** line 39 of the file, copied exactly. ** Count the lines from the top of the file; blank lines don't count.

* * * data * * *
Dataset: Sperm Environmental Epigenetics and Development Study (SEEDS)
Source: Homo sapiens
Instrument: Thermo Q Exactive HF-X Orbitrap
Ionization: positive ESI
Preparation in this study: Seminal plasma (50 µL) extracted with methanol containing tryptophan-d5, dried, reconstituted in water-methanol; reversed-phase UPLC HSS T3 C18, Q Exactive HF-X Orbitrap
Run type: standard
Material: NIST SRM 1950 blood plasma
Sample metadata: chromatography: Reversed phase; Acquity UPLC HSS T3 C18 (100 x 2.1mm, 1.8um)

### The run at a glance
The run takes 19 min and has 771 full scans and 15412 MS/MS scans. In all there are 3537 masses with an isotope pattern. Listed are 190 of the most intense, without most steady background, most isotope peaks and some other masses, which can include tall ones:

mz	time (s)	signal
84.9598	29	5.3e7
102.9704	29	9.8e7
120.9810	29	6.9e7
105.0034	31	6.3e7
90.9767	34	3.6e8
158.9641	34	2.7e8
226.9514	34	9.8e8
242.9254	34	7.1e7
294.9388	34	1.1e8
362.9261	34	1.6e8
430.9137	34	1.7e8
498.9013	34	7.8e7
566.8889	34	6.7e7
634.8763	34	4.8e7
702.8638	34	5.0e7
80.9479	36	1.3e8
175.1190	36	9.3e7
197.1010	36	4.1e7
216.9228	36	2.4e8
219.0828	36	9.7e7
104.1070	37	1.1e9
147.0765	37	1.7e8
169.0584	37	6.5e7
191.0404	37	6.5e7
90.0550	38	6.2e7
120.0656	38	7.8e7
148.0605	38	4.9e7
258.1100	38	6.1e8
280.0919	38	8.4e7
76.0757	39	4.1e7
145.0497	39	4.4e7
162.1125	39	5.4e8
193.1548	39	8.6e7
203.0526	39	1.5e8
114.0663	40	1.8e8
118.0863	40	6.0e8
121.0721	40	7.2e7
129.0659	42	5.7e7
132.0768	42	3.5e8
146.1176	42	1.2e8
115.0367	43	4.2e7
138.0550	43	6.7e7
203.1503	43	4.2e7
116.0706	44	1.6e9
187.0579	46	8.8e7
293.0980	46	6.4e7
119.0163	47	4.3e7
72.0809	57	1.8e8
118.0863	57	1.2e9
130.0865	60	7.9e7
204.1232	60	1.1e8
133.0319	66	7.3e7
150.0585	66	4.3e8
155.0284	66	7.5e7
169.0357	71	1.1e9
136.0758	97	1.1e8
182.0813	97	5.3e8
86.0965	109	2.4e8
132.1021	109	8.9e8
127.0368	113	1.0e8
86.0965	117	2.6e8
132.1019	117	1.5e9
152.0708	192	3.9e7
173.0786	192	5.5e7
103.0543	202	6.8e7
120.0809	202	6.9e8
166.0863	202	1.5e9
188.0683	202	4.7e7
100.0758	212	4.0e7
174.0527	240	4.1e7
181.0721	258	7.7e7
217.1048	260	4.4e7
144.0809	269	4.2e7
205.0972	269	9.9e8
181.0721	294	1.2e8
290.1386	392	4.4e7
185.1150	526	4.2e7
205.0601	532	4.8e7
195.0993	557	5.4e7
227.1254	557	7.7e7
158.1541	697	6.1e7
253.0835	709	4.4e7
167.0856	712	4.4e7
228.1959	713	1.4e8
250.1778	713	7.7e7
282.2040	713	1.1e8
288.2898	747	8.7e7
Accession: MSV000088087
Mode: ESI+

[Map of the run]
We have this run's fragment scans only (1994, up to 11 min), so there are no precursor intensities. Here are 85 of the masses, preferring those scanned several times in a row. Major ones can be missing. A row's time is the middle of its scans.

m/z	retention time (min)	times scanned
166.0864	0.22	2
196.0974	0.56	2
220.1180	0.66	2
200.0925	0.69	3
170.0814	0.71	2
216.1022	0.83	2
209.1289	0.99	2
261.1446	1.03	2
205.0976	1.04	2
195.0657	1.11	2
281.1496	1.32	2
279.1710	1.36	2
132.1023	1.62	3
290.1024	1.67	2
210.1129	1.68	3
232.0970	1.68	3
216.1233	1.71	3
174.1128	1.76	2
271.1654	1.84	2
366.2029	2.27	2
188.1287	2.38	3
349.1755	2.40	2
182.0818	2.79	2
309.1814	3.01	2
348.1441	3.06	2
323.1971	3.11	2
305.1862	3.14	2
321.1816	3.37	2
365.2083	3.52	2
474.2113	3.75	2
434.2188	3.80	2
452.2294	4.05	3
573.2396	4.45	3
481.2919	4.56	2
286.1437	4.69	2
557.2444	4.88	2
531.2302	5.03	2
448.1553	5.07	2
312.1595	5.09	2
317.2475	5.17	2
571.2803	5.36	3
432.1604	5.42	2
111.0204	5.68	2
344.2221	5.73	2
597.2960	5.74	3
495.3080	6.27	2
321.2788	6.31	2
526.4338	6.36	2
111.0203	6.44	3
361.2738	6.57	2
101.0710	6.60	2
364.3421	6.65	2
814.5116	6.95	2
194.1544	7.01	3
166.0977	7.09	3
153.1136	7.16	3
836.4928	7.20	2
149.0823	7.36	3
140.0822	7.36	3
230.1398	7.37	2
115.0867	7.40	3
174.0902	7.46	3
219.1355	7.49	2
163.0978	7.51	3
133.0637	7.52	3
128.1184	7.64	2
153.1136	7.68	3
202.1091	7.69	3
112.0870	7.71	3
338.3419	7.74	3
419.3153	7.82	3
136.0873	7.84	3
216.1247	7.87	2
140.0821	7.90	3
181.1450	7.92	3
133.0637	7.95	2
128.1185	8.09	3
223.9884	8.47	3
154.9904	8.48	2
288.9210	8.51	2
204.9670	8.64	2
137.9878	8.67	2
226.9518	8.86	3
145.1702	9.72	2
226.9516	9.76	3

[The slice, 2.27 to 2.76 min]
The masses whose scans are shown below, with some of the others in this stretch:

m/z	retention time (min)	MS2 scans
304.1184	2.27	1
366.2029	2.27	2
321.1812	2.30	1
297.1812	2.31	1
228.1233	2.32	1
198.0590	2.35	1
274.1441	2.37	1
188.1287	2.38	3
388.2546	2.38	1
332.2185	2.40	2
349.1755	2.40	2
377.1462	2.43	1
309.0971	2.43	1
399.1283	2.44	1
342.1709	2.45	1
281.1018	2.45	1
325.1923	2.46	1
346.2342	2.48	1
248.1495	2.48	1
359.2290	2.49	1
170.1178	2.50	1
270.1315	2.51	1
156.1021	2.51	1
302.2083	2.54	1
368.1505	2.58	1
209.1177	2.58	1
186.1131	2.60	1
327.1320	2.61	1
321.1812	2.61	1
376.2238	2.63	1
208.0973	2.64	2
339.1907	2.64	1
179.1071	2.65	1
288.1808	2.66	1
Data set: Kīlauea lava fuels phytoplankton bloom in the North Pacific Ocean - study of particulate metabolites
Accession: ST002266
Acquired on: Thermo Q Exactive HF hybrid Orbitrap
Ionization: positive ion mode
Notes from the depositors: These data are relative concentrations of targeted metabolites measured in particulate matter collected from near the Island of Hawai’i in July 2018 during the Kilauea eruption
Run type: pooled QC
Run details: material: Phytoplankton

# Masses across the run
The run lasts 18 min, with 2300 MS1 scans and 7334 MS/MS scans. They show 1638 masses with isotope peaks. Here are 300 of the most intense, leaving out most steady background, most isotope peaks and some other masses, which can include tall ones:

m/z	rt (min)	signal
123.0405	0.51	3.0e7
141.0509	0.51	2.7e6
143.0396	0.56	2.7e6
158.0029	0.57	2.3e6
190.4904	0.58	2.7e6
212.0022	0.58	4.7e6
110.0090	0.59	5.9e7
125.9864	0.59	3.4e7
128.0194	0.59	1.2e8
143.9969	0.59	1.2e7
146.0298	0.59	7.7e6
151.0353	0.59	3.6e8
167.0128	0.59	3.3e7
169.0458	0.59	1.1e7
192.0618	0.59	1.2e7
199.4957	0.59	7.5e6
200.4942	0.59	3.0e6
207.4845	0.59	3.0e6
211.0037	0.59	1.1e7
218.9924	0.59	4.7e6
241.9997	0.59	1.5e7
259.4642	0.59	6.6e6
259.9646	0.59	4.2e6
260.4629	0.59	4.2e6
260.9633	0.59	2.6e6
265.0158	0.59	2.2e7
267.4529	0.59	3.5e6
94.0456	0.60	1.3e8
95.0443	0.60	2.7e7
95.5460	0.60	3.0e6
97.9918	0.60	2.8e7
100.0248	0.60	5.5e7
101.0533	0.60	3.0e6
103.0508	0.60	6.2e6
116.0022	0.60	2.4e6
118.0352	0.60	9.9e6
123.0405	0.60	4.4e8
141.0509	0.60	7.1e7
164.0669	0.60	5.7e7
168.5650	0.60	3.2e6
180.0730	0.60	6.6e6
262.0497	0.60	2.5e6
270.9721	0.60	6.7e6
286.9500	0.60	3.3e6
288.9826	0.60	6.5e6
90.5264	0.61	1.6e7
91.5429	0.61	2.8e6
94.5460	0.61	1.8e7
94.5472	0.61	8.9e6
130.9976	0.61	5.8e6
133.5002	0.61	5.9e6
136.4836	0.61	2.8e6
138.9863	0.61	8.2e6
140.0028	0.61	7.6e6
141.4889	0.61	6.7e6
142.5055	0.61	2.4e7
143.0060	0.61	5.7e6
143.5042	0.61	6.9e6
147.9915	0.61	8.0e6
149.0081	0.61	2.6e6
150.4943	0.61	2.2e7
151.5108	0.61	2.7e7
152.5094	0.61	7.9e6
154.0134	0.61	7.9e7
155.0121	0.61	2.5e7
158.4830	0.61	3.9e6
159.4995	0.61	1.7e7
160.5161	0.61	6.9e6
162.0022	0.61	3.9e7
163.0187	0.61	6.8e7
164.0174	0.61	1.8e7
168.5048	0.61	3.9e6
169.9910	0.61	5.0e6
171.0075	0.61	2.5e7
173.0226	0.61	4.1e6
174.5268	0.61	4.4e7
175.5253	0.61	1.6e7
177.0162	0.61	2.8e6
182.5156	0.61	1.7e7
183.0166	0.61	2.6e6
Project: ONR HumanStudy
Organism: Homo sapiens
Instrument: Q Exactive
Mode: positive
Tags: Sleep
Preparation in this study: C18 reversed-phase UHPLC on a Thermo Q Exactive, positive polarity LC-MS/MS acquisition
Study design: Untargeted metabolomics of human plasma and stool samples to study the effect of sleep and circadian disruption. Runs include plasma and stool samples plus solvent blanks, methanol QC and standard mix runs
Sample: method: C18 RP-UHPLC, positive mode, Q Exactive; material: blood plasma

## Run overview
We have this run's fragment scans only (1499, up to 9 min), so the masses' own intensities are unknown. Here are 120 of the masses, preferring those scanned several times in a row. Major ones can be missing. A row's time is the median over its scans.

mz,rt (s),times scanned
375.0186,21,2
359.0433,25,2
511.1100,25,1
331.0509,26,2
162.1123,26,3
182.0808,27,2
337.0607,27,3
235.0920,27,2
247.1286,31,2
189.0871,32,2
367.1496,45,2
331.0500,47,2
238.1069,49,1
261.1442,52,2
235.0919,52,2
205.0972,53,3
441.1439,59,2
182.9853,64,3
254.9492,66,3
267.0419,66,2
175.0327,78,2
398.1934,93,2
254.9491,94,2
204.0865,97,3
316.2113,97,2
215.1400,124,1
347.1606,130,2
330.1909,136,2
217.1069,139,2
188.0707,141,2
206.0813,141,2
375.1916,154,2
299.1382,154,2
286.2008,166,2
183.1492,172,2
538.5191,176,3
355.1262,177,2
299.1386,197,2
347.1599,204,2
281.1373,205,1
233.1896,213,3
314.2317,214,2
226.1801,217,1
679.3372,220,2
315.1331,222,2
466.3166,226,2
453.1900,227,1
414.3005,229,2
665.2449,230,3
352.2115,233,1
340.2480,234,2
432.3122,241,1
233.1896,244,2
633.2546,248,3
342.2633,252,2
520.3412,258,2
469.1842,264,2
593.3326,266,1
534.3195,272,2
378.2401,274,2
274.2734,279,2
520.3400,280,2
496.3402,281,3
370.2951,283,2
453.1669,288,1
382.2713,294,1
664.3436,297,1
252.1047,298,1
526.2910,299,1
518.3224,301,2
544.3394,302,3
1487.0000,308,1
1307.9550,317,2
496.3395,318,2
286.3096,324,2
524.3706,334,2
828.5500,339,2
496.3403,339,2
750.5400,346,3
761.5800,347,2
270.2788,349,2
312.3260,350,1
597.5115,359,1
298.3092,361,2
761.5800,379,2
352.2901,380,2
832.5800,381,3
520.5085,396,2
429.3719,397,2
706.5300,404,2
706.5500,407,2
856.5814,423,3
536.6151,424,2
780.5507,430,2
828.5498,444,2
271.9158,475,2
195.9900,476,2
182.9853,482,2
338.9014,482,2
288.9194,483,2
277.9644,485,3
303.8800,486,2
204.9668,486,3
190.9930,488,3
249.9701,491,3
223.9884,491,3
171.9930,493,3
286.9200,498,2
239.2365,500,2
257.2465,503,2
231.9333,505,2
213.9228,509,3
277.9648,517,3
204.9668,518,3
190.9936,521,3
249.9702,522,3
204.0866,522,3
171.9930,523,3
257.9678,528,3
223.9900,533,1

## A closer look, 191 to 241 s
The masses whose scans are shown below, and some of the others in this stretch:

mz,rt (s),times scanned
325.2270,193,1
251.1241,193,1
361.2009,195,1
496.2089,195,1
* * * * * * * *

258.1100	38	6.1e8